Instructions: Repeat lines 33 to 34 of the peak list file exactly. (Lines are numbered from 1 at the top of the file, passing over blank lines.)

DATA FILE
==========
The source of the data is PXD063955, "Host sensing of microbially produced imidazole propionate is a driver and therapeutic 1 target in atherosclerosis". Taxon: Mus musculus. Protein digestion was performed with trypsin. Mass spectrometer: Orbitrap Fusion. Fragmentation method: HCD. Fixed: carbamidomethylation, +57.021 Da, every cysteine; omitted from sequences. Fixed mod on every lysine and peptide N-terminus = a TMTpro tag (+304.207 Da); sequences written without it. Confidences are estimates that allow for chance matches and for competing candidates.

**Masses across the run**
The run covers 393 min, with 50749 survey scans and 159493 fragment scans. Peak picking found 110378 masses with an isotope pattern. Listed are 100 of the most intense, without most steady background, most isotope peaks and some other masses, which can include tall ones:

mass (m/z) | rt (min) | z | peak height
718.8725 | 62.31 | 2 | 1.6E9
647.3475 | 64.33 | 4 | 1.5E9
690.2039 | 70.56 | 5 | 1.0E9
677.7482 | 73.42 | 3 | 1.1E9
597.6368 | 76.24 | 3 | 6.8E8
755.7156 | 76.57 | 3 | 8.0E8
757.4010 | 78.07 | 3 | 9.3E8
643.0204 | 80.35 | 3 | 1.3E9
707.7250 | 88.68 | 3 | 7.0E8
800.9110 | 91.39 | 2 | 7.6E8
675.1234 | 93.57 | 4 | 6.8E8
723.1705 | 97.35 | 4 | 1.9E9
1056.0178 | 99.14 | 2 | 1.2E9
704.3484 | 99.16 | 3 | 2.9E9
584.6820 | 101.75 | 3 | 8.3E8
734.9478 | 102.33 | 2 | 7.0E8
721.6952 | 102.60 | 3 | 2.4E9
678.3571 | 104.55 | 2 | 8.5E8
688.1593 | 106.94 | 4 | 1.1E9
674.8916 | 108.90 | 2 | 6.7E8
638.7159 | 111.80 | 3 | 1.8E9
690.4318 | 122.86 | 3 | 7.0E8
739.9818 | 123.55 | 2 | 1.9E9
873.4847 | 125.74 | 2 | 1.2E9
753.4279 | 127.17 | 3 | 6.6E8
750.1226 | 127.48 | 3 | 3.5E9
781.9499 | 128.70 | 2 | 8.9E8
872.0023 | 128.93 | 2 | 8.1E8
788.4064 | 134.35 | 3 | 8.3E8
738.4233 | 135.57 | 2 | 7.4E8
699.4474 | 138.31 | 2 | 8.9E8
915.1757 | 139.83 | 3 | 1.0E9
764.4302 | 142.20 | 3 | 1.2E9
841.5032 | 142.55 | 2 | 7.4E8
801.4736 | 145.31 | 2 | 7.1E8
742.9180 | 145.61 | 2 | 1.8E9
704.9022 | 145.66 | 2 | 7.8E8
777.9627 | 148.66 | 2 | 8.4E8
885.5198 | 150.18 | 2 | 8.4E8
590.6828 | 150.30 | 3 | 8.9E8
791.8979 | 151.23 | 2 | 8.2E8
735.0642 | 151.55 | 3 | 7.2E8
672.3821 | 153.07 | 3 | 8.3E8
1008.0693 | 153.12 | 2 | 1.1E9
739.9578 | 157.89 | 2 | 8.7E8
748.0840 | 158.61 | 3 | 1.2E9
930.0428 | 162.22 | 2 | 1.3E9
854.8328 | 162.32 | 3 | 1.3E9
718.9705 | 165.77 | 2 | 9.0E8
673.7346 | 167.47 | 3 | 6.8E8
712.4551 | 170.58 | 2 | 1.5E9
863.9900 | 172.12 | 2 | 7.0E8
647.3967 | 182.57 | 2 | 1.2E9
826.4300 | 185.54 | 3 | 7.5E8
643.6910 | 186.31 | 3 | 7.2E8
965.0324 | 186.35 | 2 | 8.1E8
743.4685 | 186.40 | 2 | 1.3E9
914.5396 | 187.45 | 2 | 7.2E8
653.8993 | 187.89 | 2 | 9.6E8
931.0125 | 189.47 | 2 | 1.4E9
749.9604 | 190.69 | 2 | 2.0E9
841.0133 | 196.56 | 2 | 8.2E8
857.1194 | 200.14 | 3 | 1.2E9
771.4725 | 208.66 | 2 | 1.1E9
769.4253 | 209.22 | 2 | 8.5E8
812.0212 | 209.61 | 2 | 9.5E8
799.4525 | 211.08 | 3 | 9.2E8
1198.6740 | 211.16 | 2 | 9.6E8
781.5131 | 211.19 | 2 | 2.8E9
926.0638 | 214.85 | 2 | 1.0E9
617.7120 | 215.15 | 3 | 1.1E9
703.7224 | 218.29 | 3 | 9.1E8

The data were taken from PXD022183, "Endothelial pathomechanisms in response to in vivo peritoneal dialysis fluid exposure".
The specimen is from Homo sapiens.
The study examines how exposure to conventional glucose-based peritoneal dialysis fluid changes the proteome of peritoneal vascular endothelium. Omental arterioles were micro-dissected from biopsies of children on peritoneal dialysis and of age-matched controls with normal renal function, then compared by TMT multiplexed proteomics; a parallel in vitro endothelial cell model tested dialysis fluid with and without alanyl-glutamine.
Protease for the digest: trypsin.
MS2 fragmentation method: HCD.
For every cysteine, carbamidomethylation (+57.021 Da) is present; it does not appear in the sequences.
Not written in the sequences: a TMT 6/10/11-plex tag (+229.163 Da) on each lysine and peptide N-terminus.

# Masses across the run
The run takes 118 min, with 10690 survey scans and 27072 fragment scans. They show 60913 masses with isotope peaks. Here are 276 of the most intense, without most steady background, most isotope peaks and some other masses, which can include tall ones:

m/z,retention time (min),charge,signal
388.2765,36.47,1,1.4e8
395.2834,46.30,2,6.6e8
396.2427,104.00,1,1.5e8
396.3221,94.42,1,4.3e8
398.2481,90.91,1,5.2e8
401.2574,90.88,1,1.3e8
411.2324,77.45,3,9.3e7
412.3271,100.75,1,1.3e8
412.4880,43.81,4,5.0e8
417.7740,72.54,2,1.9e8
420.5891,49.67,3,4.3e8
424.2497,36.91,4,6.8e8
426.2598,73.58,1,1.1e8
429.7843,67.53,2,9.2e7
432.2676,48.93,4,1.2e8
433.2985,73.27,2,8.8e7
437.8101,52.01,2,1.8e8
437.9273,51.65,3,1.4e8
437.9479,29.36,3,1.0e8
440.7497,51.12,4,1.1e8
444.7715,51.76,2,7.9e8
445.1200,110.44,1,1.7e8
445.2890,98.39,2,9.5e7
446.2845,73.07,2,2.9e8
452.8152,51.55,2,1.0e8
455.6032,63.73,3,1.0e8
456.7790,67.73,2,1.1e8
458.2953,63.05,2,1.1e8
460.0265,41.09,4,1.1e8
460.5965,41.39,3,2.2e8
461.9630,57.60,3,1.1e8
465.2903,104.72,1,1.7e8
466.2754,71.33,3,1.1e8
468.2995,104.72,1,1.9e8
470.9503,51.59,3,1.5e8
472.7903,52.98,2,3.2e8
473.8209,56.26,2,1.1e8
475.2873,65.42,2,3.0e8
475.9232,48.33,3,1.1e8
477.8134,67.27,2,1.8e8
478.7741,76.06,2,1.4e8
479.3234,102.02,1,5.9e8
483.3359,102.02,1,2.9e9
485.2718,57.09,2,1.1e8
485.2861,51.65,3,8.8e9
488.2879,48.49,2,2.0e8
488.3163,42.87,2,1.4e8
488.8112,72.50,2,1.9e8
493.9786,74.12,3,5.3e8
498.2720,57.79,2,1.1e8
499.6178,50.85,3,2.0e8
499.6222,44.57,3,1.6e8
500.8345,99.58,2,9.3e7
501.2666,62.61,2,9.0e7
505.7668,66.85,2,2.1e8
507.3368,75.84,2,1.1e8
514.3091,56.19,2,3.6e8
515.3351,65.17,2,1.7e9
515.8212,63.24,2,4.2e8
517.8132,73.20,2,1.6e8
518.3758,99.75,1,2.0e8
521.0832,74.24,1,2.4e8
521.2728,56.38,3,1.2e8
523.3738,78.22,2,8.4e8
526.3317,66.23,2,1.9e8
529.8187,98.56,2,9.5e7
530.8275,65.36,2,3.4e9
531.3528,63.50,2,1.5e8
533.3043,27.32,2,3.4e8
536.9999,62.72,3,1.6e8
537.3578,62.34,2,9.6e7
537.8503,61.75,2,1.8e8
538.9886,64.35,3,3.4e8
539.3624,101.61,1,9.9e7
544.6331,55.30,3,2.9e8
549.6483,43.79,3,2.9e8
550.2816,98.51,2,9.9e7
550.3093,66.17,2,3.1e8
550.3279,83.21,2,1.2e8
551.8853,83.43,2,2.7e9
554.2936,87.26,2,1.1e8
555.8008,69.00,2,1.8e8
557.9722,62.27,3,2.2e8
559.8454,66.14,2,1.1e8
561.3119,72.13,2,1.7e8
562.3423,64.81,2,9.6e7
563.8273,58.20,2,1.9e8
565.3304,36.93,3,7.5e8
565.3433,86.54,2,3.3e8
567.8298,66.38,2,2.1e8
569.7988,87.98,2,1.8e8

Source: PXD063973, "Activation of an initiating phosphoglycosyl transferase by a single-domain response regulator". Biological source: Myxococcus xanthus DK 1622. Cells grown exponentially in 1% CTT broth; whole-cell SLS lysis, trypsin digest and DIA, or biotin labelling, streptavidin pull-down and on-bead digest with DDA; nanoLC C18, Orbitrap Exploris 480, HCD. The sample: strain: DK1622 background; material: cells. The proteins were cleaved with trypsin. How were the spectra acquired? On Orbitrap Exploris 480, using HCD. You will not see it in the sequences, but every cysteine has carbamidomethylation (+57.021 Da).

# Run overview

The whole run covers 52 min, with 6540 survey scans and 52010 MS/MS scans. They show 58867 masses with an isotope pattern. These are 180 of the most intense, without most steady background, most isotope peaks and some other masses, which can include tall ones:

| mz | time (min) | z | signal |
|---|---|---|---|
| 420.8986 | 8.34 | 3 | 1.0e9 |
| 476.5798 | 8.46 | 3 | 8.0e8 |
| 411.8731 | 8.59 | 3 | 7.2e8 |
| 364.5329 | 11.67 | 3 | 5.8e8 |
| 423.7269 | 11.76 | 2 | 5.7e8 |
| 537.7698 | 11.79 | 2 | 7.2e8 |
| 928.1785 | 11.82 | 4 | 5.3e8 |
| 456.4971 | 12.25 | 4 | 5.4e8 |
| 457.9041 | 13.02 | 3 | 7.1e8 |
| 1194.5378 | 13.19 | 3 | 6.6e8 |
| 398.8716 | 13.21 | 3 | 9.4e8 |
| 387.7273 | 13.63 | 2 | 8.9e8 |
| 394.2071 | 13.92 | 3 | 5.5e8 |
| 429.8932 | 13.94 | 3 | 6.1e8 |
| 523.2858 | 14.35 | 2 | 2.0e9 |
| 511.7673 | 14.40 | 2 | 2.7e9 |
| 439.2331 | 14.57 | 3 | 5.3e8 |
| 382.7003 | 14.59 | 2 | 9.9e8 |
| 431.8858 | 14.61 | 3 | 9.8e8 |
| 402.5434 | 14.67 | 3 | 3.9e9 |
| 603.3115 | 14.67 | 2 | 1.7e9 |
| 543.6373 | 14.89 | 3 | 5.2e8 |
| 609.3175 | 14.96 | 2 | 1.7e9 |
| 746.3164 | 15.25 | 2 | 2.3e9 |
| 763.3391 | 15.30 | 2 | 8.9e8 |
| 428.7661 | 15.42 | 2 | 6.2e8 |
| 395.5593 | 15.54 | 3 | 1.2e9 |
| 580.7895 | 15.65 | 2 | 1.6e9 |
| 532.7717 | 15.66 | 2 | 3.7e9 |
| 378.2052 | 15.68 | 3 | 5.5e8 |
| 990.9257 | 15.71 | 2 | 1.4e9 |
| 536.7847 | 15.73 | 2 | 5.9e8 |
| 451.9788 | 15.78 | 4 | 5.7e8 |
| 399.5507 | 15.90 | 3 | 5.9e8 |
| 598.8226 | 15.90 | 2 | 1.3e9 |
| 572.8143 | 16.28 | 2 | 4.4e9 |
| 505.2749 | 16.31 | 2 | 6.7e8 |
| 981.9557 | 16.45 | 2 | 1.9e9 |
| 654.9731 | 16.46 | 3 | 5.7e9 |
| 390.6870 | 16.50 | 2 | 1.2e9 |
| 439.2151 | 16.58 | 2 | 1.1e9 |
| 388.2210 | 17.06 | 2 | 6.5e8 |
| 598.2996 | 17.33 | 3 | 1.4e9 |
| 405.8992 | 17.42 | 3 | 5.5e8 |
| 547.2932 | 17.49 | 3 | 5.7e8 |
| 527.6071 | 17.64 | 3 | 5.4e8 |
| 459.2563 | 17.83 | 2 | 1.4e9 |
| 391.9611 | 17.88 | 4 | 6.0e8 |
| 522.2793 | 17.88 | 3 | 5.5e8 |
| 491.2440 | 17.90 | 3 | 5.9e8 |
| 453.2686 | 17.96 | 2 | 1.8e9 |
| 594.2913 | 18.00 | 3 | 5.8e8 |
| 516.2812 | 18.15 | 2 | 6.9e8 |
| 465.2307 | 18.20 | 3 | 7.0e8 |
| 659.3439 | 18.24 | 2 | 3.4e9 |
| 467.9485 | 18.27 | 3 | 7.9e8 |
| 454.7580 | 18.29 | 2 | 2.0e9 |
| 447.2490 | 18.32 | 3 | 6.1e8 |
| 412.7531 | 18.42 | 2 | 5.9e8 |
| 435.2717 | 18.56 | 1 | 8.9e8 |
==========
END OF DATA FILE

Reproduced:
788.4064 | 134.35 | 3 | 8.3E8
738.4233 | 135.57 | 2 | 7.4E8